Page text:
The boy’s letter to the Iranian court last February was less than 500 words long and nearly two centuries old. Writing on behalf of his mother, 12 year-old Farid Kashani sent a letter to Judge Ghanbari in Gorgan, a city of around 300,000 located 250 miles northeast of Tehran, the capital of Iran.
His mother, Parisa, had been tried and convicted of illegal assembly for the purpose of teaching the Baha’i Faith, spreading teachings against the Islamic government and collaborating with the enemy. She and a group of other convicted members of the Baha’i Faith, the largest non-Muslim religious minority in Iran, had all been arrested at the same time and were now awaiting sentence because, in essence, they belong to the wrong religion. Anticipating a long prison term for his mother, Farid’s letter to the court pointed out that his father, Kamal, has already been imprisoned twice (also because of his religion) and now his mother awaits the same punishment.
In a larger sense, the son’s plea for justice dates back to the very beginning of the Baha’i Faith in mid-19th century Persia (modern-day Iran) when its followers were first persecuted as apostates for their belief in a religion revealed after the Prophet Muhammad, the founder of Islam and designated in the Qur’an as “the Seal of the Prophets.”
The judge allowed the boy to read his letter out loud in court which begins in the effusively respectful Islamic fashion, “In the name of God, the Beneficent, the Merciful, Salaam.” The 12-year old then highlights the lessons he has learned so far in his young life: “I must always be truthful, always be kind to everyone, always be compassionate to all – even to people who wrong me or wish me ill. I must not wrongly accuse anyone of wrongdoing, I should not backbite or gossip.”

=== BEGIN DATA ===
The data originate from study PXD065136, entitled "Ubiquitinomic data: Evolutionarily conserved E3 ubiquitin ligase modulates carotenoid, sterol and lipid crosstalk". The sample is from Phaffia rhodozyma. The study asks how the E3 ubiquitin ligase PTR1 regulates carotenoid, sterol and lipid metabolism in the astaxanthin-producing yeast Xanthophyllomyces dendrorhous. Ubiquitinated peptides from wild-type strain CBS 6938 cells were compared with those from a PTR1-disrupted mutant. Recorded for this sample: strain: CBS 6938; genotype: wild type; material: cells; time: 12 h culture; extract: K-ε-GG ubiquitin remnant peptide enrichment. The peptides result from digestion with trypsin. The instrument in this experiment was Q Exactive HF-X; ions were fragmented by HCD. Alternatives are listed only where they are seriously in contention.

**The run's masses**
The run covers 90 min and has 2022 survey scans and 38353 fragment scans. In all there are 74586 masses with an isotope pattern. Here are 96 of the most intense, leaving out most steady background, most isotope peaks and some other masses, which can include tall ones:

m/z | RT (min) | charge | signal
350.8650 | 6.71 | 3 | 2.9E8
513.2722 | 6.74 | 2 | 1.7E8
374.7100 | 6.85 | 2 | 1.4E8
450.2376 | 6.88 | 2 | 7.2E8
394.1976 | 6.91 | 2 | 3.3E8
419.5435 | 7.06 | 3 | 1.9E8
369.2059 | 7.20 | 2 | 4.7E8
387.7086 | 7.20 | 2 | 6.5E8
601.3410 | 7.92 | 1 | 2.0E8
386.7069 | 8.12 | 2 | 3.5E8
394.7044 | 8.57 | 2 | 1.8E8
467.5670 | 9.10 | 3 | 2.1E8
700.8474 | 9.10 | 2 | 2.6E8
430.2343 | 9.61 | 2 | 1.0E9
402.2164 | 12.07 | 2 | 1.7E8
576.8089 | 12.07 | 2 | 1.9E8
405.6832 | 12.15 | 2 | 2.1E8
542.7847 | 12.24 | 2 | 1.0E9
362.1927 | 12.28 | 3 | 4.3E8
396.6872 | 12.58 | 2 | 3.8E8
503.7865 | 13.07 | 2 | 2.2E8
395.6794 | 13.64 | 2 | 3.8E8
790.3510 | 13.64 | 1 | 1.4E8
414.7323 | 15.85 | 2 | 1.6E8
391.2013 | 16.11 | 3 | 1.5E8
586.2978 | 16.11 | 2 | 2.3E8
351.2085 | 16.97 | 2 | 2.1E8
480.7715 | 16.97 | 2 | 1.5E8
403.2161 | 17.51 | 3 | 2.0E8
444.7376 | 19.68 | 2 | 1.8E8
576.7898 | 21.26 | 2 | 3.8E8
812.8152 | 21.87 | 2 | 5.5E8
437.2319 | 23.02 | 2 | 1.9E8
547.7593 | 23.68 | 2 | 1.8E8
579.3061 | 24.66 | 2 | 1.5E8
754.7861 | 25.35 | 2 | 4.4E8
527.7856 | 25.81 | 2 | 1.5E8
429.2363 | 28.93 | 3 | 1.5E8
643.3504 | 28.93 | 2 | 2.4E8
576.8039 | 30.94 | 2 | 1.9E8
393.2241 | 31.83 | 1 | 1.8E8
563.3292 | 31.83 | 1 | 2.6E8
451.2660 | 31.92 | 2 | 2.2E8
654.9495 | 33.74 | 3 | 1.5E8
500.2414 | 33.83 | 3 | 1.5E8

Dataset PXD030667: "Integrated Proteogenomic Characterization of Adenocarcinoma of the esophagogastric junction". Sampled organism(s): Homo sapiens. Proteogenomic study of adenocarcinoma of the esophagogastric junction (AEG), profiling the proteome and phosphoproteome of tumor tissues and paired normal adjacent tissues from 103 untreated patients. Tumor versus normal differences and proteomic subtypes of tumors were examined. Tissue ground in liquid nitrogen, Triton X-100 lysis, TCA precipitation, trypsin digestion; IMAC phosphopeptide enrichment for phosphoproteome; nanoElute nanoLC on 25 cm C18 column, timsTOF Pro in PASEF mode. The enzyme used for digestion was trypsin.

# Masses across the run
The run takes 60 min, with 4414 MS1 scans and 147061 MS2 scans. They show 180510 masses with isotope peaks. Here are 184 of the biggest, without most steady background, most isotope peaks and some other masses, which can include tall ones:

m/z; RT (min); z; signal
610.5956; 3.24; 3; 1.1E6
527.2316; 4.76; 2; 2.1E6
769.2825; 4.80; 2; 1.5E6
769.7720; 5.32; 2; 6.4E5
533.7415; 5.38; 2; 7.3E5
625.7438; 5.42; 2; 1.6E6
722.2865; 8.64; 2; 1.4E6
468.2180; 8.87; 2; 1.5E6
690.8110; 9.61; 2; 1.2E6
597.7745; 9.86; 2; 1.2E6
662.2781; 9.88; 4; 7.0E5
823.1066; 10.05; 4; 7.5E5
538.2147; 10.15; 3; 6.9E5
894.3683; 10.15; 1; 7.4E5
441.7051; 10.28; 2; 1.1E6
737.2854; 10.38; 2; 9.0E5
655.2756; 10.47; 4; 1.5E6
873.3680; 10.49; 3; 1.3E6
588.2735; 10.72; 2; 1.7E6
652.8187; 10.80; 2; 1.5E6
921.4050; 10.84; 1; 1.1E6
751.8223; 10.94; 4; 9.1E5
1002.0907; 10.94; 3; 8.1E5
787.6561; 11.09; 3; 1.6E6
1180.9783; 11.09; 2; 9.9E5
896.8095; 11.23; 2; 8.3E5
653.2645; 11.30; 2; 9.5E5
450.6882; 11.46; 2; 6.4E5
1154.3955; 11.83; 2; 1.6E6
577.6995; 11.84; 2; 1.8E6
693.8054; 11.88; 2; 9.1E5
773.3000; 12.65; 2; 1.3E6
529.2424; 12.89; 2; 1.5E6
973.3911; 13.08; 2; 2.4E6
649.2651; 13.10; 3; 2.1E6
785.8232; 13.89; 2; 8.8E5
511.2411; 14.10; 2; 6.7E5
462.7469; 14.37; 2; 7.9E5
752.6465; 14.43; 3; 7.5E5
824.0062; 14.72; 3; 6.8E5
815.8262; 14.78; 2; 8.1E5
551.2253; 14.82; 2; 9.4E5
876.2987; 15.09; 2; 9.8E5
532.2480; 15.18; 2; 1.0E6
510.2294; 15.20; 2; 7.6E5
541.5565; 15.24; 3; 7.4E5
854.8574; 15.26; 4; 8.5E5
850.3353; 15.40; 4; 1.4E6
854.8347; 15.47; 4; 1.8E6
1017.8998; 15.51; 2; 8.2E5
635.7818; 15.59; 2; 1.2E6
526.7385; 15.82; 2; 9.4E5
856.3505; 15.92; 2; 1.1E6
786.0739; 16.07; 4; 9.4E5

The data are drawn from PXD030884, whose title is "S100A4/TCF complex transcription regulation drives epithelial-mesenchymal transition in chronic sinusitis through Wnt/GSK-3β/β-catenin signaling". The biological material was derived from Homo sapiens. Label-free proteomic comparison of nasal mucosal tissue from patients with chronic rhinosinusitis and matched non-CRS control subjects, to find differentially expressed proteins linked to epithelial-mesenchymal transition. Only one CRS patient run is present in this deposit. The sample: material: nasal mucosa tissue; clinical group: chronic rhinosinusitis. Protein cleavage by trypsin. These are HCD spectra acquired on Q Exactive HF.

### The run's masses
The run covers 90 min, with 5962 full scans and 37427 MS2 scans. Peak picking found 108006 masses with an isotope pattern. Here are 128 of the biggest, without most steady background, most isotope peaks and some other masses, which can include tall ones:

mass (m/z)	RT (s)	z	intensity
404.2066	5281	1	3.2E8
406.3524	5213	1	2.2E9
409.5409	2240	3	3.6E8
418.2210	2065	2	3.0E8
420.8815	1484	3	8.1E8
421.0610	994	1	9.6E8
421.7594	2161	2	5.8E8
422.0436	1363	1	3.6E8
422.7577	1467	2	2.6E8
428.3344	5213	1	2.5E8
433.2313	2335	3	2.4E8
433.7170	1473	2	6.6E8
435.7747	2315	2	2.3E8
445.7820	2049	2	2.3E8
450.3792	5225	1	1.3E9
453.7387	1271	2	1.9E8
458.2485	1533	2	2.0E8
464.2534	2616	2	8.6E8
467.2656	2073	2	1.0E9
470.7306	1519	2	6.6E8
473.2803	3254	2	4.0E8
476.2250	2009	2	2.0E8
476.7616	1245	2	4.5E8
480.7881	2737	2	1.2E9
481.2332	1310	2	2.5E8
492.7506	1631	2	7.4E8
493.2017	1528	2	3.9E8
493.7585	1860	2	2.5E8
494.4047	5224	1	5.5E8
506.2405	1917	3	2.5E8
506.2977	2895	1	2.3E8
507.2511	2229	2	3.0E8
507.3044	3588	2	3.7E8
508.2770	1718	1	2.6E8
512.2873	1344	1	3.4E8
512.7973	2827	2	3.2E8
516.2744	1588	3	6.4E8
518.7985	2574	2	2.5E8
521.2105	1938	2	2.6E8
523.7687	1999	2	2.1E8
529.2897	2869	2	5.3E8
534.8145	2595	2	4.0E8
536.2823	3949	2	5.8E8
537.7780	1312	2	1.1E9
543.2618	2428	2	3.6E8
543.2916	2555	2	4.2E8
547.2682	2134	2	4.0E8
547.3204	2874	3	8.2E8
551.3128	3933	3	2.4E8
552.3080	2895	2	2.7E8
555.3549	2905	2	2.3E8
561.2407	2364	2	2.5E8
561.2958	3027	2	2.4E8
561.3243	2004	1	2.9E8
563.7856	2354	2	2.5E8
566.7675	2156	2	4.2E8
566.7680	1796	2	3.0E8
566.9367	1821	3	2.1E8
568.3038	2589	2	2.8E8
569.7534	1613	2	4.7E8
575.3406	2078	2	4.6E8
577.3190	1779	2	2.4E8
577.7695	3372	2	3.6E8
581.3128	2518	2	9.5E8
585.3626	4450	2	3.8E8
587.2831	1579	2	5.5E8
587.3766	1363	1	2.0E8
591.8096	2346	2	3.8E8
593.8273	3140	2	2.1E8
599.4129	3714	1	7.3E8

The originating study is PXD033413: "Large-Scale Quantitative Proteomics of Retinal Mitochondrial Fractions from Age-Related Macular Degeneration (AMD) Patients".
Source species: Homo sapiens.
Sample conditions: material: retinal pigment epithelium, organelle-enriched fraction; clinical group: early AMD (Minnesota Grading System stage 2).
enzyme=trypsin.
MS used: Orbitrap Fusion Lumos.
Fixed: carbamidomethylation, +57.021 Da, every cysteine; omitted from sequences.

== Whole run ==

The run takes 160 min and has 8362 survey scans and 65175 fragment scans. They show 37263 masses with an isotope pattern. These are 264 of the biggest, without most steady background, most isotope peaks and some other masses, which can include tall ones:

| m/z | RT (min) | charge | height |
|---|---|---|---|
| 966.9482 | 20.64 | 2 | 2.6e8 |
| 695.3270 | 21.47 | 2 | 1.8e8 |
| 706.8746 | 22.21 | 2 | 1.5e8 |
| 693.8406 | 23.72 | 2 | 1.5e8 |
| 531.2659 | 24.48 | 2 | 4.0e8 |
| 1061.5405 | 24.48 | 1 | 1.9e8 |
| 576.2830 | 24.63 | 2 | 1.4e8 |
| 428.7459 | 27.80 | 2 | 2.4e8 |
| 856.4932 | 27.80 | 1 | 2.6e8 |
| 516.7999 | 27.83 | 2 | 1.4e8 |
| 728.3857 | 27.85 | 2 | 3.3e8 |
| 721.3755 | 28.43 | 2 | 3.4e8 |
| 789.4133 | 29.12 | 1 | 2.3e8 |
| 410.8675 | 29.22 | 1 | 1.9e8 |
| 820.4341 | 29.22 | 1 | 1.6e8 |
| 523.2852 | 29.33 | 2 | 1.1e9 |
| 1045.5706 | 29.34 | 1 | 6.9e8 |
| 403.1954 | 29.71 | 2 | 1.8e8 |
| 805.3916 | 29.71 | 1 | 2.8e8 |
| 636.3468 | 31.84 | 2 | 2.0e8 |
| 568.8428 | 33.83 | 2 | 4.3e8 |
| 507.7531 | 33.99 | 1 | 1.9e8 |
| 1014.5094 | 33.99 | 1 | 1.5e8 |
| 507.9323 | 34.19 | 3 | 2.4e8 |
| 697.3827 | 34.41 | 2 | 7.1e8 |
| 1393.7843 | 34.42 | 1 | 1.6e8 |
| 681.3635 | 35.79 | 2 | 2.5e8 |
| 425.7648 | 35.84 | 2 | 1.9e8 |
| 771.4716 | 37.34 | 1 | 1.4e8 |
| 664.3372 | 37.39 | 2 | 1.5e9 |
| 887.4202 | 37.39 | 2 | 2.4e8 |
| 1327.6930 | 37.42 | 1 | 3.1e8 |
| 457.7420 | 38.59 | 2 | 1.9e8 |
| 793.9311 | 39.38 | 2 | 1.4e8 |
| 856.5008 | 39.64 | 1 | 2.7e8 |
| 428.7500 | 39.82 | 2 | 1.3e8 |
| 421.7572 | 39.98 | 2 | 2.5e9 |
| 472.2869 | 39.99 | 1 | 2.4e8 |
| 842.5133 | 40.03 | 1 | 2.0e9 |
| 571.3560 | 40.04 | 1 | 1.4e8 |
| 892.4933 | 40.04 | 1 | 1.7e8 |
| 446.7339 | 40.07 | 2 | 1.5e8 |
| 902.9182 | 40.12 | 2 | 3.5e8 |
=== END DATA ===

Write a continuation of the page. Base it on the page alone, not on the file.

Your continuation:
He then recounts how his family’s nightmare first began. When he was only 10 years old, the police had come to the family’s home and arrested his father for his religious activity, since unlike the Christian or Jewish traditions, the Baha’i Faith isn’t recognized by the Islamic government. His father was sentenced to 5 years in prison and all during this time his mother had to raise him and his 3 older brothers by herself. “Because of this,” he writes, “I think about lots of things these days.”
Mature beyond his years, the boy simply asks, “What does justice mean? Does it mean that people who only wish for, and work tirelessly for, the betterment of their country, and only aim to be kind to others and help them, should be jailed?”
Taking a chance that his words might offend the court or further prejudice his mother’s pending sentence, Farid abandons all caution and boldly states, “I think that when a person is imprisoned or pressured because of their religion or race, or false accusations, or by force, justice is being crumpled up and thrown away like a worthless piece of paper.”
“I accept that not everyone thinks the same way about things,” he goes on, “but after all we are all members of the human race. ‘We are the fruits of one tree,’” he recites from the Baha’i scripture, “‘and the leaves of one branch.’”
“Truthfulness is the foundation of all human virtues,” he adds, again drawing from his religious upbringing. “Are these teachings wrong? Are these teachings contrary to the beliefs of the Islamic Republic of Iran? Do they undermine or endanger the order and security of this country? More importantly, is it just the way of life in our country, to be persecuted because of our belief or religion? Why? What for? What sin have we committed?”
His daring letter ends with a frank but challenging admission, “I’m not saying these things because of my mother, but instead for all people that have been unfairly and baselessly jailed because of their belief and religion.”
Charges of apostasy and blasphemy are commonplace in Iran and frequently used for purposes of religious-identity politics under the guise of religious sanctity. When the Islamic government punishes those whose beliefs are not popular, then such charges only promote extremism and aggravate prejudice.
Out on the exorbitant bail of 150 million toman (roughly $50,000 US or enough money to buy a single-family dwelling in Iran), Parisa Kashani has yet to be formally sentenced. Nonetheless, her son’s letter in her defense has implications for the kind of legal system that convicted her and the other Baha’is from Gorgon.
The Baha’is of Iran seek due process and justice but so far have found only fraud and fanaticism. Iran’s treatment of religious minorities is the open wound that won’t heal. As quickly as it scabs over, some fresh outrage picks at the issue again until it bleeds anew.